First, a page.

I fared poorly. I didn't get enough meeples down, underestimating the importance of that phase in the game (also, Luch targeted me repeatedly with omen cards and volcano tiles... not sure why... anticipation of wanting to beat me at Conquest of the Empire, perhaps?). Bharmer managed to get a lot of Pompeians out early, and looked like a lock for the win. JayWowzer came from behind, though, and evacuated right until the bitter end. It was a two way tie, but Bharmer's death toll in the volcano exceeded JayWowzer's... so he lost.

Quite fun, look forward to playing that one again soon.

Conquest of the Empire

Another session of Conquest of the Empire. We wanted to play this again soon after the last game in order to cement our knowledge of the rules so that things would run faster in future sessions. Despite this, the game proceeded at a leisurely pace. Combined with a rather late start, we didn't get anywhere close to finishing!

In our last game, we messed up two important rules: 1) You can't start in Italia, and 2) You can't take two cards on a turn. As both those issues came up and shaped the game in important ways, it was good to clear that up.

I started spread out across the north. For the first time in three games, I had a presence east of Italia! Also, for the first time, I started with four distinct provinces. Kozure dexcribed last game how difficult this starting position can be, and I'm inclined to agree.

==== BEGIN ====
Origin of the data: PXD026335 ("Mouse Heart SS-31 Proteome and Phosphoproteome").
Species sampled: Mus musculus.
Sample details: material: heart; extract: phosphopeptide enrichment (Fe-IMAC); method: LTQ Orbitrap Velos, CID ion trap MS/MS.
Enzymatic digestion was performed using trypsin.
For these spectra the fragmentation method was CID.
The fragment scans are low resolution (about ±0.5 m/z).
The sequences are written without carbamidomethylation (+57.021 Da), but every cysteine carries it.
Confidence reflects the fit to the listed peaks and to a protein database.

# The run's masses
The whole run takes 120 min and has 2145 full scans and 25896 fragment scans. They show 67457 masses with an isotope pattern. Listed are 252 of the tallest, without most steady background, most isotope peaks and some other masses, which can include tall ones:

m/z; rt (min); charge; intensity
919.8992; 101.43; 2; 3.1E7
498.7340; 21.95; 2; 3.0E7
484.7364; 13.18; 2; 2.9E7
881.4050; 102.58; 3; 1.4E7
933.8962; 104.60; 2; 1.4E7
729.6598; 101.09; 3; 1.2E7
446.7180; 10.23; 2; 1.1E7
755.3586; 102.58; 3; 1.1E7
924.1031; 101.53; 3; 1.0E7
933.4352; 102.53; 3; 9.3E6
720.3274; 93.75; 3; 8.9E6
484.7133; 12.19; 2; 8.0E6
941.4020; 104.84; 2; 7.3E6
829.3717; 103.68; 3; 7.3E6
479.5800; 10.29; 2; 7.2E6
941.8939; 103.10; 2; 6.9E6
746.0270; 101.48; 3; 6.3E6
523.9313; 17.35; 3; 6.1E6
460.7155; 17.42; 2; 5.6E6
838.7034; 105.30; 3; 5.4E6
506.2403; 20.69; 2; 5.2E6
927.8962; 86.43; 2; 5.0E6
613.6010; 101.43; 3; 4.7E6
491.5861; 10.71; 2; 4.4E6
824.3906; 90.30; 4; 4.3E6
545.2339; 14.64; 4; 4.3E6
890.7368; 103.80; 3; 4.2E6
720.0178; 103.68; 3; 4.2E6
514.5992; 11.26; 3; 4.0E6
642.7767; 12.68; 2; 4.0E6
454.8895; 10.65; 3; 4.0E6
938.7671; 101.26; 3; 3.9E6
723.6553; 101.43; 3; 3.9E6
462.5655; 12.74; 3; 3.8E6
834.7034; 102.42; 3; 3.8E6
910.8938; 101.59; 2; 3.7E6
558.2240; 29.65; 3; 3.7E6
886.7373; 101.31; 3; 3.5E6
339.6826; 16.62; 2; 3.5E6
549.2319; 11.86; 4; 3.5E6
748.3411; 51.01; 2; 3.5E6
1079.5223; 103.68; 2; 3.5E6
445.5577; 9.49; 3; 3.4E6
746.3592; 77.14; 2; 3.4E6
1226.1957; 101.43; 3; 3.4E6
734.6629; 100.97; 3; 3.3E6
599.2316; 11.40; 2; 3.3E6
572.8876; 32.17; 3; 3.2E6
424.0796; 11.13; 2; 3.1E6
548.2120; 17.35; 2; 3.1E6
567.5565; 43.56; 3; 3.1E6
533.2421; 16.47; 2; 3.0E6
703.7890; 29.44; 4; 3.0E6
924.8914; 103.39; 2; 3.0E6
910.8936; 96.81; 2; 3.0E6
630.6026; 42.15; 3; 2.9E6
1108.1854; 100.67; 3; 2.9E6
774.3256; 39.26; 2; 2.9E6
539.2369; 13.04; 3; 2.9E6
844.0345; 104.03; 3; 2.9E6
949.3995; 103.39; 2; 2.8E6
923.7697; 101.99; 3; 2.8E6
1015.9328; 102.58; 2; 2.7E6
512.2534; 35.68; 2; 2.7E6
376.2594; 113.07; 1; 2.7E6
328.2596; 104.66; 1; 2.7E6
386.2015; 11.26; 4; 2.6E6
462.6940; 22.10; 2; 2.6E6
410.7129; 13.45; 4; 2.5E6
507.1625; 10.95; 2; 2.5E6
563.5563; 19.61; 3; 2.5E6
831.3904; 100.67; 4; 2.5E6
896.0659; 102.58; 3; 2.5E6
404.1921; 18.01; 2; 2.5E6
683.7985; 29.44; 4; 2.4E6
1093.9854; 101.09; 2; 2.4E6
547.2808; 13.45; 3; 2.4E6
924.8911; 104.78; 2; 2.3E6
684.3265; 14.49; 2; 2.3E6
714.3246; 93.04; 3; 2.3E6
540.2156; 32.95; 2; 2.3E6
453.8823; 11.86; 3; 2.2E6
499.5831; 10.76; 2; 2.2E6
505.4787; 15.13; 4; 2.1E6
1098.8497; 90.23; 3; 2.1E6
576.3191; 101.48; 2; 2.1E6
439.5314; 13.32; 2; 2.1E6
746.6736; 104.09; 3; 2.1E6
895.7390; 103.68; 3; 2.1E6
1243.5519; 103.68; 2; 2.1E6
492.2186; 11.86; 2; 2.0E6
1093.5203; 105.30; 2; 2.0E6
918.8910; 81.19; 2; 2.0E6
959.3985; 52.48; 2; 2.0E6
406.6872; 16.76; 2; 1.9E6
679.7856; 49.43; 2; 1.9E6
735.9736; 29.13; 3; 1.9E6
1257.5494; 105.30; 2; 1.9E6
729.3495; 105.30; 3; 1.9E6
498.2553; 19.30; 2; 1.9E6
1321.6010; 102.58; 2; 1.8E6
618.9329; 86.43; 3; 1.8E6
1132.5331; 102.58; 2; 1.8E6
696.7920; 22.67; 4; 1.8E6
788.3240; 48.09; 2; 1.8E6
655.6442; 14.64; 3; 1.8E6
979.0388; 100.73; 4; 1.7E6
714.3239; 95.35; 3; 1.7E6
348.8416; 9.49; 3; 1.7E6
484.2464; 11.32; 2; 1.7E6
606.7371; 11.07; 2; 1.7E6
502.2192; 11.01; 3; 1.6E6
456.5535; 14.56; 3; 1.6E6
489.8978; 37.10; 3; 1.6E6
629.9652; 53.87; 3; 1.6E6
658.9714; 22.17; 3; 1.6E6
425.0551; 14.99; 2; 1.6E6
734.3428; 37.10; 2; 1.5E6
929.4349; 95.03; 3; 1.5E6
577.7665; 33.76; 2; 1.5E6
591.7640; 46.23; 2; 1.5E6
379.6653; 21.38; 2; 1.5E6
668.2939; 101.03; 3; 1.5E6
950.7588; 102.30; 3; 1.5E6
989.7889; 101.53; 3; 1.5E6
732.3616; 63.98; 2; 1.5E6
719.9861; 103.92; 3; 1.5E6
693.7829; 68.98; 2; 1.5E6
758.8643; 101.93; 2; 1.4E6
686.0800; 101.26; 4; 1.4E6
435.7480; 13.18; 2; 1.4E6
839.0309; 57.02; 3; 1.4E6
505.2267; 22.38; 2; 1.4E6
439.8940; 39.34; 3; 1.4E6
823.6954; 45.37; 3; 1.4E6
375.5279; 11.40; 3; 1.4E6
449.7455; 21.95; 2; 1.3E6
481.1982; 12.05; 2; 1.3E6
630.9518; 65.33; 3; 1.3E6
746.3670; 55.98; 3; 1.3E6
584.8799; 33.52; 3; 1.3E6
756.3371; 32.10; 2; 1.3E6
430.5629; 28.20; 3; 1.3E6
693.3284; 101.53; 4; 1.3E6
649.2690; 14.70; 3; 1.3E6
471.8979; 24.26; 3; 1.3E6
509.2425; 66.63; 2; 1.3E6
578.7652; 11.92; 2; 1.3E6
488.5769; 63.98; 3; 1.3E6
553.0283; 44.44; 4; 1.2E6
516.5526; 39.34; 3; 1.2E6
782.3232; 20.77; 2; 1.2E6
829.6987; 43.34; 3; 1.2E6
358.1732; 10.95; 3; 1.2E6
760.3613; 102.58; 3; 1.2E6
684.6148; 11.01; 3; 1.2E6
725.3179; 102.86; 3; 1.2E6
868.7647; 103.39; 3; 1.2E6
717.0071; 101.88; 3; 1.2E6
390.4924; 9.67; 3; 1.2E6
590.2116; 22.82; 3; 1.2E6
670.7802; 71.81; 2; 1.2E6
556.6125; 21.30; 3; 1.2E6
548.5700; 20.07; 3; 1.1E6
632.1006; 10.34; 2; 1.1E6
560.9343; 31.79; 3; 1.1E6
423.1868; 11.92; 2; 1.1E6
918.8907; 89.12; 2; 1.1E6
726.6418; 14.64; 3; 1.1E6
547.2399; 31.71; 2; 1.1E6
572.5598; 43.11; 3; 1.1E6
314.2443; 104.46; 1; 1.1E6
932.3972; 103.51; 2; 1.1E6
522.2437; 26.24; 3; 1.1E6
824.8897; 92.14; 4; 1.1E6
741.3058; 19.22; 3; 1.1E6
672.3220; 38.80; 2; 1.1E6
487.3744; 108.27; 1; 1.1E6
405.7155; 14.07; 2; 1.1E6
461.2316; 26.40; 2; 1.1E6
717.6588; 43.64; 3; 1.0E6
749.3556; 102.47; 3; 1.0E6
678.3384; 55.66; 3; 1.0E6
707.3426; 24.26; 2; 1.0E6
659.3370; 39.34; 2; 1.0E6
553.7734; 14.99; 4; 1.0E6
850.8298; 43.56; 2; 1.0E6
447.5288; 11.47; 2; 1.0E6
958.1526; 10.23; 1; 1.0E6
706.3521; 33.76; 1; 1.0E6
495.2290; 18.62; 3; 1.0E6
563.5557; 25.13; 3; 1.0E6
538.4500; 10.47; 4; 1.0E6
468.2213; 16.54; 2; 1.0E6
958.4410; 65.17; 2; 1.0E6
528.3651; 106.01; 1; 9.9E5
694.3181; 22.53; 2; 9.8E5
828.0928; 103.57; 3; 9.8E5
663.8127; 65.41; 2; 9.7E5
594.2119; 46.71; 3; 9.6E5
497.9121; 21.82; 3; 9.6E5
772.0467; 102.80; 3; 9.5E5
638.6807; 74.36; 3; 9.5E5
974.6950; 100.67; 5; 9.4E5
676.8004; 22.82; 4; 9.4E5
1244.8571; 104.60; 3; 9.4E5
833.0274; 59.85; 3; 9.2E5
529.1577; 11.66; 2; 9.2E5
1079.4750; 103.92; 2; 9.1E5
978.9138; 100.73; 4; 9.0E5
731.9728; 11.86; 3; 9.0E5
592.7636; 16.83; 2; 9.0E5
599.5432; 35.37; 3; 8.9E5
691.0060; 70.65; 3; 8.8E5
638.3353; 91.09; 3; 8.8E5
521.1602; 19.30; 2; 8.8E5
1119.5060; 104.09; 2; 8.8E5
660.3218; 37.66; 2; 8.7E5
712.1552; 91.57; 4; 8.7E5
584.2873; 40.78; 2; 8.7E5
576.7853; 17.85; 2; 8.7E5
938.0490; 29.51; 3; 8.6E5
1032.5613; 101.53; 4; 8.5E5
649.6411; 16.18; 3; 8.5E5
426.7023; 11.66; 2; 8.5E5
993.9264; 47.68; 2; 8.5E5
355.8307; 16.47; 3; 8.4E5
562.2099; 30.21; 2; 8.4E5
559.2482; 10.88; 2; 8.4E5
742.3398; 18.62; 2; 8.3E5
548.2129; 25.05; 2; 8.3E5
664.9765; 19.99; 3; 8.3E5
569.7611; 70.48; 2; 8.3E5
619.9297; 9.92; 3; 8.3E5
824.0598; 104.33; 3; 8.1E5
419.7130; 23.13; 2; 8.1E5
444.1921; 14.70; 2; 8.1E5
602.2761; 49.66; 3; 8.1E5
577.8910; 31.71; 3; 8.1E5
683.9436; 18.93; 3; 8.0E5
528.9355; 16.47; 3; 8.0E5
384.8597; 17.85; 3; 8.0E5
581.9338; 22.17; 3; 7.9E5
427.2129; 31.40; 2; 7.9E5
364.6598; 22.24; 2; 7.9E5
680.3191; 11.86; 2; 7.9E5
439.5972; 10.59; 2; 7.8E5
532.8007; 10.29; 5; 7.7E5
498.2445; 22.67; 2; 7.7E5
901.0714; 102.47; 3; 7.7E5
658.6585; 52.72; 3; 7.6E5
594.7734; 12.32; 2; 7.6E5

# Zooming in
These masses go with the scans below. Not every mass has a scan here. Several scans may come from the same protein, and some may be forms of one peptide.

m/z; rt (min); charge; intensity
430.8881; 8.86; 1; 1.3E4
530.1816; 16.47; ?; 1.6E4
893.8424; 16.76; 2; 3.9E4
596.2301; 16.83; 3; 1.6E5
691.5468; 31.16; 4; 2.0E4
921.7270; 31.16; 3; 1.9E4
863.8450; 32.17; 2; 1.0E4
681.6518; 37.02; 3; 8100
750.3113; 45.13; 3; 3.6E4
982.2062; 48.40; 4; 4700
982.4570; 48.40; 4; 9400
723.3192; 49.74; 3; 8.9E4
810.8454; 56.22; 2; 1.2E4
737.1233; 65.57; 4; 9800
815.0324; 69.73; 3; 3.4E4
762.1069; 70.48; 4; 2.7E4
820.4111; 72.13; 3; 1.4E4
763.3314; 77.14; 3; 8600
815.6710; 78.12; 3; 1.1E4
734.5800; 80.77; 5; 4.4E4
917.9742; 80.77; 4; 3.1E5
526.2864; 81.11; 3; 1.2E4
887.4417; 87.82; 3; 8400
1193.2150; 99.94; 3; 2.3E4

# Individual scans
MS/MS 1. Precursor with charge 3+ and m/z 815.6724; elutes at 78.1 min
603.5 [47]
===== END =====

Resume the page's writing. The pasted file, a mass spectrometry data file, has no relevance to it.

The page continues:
I spread out my forces, trying to maintain the influence tokens I started with. A skipped an opportunity to expand in order to grab the "assassin" card (flashes of losing my general in the first game going through my head). However, as it turns out I wasn't even close to being the leader, so I probably wouldn't have been a target anyway. Kozure and Luch split up Italia, and JayWowzer dominated the south. Kozure, well he had it tough at first. On two occasions I hurt him fairly badly (I stole some large vote cards, and assassinated his general out of unfounded fear he was going to attack me). Again, those moves were ill advised on my part because targeting Luch or Bharmer would have prevented more losses, and I never did get around to purchasing a political card so all those turns picking up votes were essentially wasted.